Veterinary researchers find paperless classrooms, use of tablet computers benefit students, faculty
Thursday, June 5, 2014
MANHATTAN — A tablet is often prescribed by doctors for medical treatments, but what about a computer tablet for teaching students about veterinary medicine? A new article by researchers in the Kansas State University College of Veterinary Medicine explores the impact of this teaching tool in the new issue of the Journal of Veterinary Medical Education.
"The use of tablet PCs, or personal computers, has been investigated in many disciplines such as engineering, mathematics, science and education, but we wanted to explore student and faculty attitudes and experiences in veterinary medical education," said Hong Wang, coordinator of instructional technology and design at the veterinary college and co-principal investigator of the grant that led to the journal article. The other authors of this study were Bonnie Rush, professor and head of the clinical sciences department; Melinda Wilkerson, professor of immunology and clinical pathology; and Deon van der Merwe, associate professor in toxicology.
The College of Veterinary Medicine converted to a paperless classroom format when it began issuing tablet PCs in fall 2007 to incoming veterinary medicine students of the class of 2011. The tablet PCs are used by students to download, write and organize notes. These laptop computers include a touch screen and a digital pen or stylus that can be used for handwritten notes and drawings.
"Our study reports that the use of tablet PCs allows students to organize and search course notes more efficiently," Rush said. "The tablet PC program provides our faculty the potential to pursue technology integration strategies that support learning outcomes and provides students with problem-solving skills that support lifelong learning."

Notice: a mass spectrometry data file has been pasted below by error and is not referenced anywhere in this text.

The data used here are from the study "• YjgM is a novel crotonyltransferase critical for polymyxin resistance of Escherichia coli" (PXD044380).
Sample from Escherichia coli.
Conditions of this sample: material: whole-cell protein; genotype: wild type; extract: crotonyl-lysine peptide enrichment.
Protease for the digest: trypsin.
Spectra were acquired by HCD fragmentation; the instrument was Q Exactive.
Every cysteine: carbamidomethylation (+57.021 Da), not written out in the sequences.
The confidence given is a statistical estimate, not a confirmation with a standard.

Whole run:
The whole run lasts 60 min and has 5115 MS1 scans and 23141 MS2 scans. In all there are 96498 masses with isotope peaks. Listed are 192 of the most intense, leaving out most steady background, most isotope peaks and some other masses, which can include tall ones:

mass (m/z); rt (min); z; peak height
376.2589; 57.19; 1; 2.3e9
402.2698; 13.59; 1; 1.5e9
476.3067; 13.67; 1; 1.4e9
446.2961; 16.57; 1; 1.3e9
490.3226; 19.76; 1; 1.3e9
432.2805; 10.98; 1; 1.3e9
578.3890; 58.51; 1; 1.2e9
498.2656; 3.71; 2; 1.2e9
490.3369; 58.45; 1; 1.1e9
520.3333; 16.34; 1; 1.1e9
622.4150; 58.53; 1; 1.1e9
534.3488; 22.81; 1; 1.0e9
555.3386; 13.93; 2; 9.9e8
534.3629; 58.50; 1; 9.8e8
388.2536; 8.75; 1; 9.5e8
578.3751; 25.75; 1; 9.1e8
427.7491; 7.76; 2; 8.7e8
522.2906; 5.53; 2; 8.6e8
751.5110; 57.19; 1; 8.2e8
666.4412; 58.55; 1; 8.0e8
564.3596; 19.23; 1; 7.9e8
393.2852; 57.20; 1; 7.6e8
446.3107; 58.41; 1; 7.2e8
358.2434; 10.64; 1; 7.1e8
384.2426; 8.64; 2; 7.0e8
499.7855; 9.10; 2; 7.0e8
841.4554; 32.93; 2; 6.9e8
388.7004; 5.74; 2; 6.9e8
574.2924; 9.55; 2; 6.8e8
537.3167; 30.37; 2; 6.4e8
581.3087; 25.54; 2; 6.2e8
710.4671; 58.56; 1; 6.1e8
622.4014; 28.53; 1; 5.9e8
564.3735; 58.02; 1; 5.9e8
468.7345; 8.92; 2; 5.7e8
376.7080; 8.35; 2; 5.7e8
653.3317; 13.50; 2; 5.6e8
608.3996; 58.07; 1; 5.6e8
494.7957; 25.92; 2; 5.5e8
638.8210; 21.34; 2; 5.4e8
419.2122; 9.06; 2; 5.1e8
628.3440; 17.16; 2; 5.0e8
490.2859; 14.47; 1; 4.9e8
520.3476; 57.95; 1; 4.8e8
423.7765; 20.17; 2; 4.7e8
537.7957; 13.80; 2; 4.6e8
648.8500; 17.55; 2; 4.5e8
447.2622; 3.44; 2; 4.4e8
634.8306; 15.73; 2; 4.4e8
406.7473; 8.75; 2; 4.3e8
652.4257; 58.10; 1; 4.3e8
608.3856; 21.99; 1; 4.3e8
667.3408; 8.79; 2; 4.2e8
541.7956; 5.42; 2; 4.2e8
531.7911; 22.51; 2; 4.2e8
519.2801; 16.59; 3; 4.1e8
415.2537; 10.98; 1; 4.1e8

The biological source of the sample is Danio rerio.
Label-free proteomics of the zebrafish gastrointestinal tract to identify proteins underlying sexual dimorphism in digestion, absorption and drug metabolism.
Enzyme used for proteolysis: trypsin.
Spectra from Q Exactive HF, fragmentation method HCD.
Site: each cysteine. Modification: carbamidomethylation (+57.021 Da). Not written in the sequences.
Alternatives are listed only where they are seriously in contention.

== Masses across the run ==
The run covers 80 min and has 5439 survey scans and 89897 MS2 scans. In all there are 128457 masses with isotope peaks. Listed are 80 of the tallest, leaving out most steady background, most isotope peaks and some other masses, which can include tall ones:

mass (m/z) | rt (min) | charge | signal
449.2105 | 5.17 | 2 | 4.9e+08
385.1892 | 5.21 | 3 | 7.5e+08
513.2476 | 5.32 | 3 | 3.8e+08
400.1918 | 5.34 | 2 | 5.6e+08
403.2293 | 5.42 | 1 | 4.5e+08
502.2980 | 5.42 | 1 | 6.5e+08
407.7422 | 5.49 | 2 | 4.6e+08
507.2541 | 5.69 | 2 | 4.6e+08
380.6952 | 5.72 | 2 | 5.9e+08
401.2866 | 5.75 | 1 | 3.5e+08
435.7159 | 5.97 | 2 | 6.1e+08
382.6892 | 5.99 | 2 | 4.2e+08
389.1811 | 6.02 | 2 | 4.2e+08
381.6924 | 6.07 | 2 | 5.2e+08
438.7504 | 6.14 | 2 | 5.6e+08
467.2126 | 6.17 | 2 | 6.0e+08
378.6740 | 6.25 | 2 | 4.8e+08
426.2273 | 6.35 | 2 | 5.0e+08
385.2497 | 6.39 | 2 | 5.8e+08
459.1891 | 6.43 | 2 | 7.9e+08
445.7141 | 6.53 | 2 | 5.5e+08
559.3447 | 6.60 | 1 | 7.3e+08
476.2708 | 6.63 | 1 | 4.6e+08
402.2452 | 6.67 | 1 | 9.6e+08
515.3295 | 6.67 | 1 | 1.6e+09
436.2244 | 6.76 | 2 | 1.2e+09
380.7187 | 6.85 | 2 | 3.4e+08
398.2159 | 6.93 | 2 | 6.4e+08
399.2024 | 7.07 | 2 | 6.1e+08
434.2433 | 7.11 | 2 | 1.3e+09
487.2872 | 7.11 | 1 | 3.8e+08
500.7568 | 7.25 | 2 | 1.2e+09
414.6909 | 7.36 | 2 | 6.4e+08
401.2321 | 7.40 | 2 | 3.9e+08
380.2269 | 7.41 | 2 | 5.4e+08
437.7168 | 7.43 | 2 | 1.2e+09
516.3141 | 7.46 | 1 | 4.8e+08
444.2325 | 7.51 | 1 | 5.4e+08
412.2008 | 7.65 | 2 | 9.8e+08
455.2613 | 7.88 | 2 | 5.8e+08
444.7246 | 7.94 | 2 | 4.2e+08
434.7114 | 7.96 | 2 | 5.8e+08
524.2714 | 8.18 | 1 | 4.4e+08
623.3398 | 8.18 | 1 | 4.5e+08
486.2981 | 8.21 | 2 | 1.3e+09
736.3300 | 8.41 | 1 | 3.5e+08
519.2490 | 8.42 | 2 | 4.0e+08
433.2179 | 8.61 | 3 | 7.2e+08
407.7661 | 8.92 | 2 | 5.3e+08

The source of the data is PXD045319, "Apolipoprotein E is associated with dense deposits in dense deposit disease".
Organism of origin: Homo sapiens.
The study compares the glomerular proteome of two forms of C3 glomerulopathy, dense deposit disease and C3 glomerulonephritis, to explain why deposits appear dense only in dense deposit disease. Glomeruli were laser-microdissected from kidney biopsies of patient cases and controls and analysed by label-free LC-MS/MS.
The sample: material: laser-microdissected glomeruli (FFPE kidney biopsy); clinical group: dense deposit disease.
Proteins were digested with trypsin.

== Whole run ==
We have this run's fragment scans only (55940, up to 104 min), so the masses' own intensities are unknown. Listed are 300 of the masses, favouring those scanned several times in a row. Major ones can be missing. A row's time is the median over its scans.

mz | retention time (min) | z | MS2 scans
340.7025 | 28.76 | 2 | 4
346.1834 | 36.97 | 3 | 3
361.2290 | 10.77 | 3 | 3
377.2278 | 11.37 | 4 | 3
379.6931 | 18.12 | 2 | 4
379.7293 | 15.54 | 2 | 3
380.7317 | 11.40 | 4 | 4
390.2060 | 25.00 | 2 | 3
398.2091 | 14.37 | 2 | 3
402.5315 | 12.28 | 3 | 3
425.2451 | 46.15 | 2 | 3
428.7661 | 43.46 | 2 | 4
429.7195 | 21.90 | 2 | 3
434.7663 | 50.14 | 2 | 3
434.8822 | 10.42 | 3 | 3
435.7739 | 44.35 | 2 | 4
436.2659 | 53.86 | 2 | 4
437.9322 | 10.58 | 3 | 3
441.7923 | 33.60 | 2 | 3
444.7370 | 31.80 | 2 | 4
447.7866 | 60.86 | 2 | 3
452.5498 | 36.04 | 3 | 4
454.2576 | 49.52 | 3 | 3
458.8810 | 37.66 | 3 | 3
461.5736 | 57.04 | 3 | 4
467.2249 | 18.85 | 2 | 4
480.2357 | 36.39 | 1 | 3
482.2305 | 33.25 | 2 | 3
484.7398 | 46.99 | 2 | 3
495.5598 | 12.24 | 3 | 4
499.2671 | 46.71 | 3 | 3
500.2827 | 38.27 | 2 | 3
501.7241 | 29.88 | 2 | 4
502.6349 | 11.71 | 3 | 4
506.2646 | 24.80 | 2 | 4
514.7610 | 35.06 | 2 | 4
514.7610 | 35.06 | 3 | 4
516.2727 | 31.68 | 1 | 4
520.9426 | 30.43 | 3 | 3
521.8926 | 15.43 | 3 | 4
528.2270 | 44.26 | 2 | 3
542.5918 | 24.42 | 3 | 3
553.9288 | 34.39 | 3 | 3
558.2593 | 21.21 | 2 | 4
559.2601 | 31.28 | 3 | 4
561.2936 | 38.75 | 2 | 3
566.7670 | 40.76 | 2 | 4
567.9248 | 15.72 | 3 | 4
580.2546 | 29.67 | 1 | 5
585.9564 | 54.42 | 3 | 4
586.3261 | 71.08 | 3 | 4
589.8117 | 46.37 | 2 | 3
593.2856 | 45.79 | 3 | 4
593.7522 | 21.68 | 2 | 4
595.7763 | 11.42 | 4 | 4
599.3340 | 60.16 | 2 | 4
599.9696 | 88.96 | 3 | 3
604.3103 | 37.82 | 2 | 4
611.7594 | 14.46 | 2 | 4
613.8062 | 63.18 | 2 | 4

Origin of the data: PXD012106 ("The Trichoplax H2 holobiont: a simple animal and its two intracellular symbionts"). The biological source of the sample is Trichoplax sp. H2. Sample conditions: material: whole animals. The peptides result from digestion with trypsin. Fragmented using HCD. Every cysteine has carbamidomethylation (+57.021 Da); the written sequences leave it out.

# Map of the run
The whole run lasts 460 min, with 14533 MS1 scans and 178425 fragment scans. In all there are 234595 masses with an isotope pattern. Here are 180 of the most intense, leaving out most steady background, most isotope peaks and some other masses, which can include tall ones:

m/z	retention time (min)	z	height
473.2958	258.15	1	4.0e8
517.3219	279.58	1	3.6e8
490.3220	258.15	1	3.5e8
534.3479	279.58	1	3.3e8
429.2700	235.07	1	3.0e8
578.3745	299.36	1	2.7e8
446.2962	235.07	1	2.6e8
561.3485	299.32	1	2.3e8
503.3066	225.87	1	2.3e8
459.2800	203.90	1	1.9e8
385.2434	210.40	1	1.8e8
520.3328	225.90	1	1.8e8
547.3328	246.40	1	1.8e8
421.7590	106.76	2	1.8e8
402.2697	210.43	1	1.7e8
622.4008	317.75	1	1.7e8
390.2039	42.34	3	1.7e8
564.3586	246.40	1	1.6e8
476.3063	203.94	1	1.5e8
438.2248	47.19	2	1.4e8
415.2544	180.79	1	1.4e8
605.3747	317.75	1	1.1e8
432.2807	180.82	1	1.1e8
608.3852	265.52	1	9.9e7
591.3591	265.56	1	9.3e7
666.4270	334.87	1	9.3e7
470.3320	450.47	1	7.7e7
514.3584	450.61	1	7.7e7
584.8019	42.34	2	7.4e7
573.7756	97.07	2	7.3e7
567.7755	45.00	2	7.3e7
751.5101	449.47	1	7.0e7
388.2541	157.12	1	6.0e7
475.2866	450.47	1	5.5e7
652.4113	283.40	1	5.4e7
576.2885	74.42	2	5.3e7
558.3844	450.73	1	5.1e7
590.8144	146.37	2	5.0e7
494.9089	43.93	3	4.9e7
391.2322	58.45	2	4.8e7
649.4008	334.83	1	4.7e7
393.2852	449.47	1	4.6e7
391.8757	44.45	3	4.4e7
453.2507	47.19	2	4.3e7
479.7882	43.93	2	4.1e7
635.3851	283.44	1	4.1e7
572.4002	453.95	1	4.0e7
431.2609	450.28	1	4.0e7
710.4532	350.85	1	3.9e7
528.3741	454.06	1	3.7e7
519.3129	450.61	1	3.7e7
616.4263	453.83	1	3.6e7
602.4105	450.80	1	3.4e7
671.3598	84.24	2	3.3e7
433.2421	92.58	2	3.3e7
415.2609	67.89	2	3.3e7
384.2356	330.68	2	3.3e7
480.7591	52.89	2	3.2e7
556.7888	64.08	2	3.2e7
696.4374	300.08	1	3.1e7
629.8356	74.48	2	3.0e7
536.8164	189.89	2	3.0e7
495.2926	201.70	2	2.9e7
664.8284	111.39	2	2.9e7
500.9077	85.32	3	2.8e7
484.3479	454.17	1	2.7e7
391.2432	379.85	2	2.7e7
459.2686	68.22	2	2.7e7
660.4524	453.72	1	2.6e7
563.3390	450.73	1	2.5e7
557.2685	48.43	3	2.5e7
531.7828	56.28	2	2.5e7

While the tablet PCs provide several benefits, there can be a downside to their usage. The study identified digital distraction as the major negative experience with tablet PCs during class time. However, there are tools and techniques available to the faculty to help limit distractions.
One faculty member's strategy was using a program called "DyKnow" to block noneducational resources in class. This is one of several software programs that allow students to only access resources needed for learning during class time, such as OneNote, Word, PowerPoint, Excel, Adobe Reader, dictionary sites, the course management system and the PubMed site.
"Overall, we are very pleased with the success of tablet PCs at K-State," said Ralph Richardson, dean of the College of Veterinary Medicine. "We are excited to be at the forefront of technology, and we are also excited to be at the forefront of research to show the real-world impact of this technology in our classrooms. This is the new paradigm in professional education, so it's very important that we continually review and evaluate our educational tools and strategies."
The article can be read at http://jvmeonline.metapress.com/content/b3083x8976751431/fulltext.pdf.